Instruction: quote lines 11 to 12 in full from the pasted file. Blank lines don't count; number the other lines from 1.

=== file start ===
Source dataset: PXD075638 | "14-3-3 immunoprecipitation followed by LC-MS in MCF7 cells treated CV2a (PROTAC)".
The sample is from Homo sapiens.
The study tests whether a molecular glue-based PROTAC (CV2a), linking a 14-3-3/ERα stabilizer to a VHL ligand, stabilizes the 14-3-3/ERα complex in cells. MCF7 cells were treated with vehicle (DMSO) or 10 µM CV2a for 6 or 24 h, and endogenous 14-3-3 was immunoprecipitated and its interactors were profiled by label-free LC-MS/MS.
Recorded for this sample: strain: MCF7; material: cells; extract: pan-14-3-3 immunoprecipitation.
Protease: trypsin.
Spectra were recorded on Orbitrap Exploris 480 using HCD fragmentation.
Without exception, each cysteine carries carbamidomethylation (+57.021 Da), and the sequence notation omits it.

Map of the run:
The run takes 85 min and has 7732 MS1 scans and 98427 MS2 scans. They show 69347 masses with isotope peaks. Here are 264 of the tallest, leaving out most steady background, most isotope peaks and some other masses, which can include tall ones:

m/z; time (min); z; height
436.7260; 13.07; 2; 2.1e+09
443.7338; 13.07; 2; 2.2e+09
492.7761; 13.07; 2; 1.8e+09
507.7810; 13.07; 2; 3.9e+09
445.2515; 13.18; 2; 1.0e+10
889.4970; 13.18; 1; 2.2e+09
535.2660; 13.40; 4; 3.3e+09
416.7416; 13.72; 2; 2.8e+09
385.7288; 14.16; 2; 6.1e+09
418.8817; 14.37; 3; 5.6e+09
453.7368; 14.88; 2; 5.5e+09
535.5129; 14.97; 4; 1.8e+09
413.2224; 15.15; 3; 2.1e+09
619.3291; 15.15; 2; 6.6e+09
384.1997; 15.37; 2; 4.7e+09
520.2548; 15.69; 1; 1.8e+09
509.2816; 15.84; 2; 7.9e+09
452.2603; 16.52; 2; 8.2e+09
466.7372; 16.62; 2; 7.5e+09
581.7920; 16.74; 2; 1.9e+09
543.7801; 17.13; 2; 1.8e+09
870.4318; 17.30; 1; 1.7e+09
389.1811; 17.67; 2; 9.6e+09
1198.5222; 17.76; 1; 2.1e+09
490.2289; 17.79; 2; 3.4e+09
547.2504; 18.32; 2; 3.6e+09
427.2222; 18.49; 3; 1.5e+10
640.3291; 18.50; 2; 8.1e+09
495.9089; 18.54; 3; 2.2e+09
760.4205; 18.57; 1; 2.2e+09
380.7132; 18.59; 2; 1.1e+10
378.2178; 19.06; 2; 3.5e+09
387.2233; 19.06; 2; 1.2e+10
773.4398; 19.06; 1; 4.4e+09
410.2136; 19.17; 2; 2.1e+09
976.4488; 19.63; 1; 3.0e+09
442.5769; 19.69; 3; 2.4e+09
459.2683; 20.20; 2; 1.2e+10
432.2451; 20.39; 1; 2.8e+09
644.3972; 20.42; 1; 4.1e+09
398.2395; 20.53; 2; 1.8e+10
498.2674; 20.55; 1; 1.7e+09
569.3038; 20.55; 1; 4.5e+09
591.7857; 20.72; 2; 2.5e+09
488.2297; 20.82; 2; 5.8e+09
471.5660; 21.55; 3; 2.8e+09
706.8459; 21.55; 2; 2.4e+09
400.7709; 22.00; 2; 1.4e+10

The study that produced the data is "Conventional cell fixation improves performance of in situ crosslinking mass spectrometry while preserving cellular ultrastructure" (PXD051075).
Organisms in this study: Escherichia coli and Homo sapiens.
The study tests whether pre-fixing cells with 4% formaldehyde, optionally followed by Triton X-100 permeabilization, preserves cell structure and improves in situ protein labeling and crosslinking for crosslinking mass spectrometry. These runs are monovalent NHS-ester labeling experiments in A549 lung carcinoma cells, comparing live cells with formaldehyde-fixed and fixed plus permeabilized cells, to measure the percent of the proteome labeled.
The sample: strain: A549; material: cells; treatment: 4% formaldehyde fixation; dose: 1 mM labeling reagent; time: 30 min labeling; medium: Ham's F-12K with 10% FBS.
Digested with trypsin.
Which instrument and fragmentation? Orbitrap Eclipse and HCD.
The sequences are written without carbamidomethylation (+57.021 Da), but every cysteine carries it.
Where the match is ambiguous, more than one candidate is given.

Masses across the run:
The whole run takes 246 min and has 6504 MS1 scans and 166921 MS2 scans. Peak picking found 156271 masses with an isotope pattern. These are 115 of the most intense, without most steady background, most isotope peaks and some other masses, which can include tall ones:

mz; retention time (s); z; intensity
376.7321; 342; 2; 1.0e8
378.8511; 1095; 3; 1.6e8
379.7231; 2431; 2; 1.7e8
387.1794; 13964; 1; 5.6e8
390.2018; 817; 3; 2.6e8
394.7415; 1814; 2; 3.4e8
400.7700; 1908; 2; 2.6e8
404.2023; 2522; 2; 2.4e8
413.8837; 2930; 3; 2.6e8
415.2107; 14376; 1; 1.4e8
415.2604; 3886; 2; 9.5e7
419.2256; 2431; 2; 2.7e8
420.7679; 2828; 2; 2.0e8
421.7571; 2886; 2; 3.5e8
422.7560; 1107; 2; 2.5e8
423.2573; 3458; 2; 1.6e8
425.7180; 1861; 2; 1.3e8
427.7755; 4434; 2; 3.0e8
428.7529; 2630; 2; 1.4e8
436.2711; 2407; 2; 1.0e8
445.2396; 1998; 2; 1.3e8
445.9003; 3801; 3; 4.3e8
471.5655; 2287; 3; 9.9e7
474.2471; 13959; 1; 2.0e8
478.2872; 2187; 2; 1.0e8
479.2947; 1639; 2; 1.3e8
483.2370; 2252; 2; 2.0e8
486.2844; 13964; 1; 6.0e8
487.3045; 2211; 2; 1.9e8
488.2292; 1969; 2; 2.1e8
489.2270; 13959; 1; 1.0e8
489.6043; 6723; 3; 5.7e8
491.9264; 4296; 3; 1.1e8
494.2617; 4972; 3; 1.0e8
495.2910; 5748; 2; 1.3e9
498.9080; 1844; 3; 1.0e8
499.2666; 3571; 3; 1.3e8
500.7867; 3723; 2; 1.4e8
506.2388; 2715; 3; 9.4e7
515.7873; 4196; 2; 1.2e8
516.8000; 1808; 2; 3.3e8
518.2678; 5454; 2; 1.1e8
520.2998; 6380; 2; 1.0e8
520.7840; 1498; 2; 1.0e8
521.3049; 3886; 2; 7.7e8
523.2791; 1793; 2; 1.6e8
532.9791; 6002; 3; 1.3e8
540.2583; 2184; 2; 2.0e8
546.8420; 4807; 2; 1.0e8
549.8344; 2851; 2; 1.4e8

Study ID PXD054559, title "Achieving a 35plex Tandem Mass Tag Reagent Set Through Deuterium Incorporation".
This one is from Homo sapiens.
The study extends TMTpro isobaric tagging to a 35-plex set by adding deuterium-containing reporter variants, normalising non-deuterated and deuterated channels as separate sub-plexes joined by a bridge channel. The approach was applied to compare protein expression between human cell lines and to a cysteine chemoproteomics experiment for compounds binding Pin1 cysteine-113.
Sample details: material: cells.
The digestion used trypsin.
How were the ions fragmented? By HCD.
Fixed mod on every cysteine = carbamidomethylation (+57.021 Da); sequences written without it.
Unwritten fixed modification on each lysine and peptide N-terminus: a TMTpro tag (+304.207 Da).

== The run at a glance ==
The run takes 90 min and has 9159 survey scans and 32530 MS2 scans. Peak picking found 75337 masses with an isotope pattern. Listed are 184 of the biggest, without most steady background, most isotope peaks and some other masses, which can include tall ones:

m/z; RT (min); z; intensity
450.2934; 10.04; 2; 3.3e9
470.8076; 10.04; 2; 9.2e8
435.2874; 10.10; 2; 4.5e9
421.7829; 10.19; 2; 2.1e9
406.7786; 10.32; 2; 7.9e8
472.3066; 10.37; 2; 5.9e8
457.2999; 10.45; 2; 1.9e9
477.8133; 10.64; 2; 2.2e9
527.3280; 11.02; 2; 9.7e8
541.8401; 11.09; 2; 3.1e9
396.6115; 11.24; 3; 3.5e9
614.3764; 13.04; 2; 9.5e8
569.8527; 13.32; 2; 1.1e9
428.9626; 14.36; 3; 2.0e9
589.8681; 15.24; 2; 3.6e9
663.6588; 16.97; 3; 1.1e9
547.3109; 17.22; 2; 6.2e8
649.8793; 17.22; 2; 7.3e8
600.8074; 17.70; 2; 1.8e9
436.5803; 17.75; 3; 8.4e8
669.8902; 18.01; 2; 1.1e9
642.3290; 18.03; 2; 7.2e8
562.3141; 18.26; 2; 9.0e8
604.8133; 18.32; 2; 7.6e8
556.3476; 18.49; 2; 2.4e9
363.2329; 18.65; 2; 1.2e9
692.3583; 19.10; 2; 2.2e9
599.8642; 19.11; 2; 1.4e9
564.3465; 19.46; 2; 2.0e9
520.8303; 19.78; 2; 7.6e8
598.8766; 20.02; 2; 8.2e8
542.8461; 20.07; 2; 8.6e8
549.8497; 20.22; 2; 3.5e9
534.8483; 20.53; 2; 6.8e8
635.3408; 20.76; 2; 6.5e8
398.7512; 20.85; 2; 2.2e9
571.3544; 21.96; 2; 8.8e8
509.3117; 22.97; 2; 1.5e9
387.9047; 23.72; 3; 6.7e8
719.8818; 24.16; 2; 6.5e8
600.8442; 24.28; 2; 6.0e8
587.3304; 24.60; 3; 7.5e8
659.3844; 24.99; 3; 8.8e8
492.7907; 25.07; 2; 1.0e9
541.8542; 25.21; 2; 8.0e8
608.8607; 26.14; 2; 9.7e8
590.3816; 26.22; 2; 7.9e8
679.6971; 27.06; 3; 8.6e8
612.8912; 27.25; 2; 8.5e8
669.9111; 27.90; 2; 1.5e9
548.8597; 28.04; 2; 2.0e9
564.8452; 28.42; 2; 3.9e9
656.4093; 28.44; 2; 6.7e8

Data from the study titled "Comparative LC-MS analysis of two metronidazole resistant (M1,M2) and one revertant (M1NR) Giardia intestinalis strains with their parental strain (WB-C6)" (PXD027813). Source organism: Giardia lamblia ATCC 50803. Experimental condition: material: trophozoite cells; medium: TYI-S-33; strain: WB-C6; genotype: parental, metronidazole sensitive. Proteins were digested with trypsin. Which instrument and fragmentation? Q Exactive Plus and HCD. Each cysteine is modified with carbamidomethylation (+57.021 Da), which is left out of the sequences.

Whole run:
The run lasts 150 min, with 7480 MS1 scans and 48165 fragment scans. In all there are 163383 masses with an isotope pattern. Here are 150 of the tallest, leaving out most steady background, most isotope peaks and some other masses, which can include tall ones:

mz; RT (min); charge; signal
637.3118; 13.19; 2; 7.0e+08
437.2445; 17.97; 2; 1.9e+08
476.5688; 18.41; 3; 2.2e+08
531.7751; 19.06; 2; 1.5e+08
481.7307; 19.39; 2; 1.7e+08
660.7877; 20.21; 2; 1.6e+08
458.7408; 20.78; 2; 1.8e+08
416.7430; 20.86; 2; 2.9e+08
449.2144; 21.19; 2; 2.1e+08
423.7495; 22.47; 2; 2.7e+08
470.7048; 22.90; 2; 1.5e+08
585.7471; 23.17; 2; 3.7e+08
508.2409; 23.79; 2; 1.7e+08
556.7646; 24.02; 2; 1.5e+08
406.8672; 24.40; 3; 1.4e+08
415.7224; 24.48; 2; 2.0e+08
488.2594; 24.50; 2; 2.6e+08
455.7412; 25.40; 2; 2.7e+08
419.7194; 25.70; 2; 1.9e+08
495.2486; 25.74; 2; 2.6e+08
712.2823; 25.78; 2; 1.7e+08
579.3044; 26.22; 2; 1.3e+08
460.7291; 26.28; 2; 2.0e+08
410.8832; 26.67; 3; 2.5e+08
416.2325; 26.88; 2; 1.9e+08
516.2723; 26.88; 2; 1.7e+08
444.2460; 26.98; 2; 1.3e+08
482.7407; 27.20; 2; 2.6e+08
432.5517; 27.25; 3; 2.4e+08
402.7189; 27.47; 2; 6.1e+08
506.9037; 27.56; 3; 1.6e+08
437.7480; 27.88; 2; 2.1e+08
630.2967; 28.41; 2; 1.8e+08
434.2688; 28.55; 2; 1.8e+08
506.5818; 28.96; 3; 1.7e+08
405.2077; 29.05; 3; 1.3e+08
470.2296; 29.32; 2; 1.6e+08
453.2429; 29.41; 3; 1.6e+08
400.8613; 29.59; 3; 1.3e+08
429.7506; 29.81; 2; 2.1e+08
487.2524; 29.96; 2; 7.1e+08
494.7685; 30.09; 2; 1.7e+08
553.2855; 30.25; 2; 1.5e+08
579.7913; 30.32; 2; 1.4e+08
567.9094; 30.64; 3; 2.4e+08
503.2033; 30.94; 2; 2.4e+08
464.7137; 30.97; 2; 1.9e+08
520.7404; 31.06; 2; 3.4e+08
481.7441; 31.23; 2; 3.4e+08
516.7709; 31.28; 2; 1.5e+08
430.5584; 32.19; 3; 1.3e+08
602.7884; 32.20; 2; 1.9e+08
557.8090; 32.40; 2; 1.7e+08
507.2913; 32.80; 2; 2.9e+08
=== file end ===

436.7260; 13.07; 2; 2.1e+09
443.7338; 13.07; 2; 2.2e+09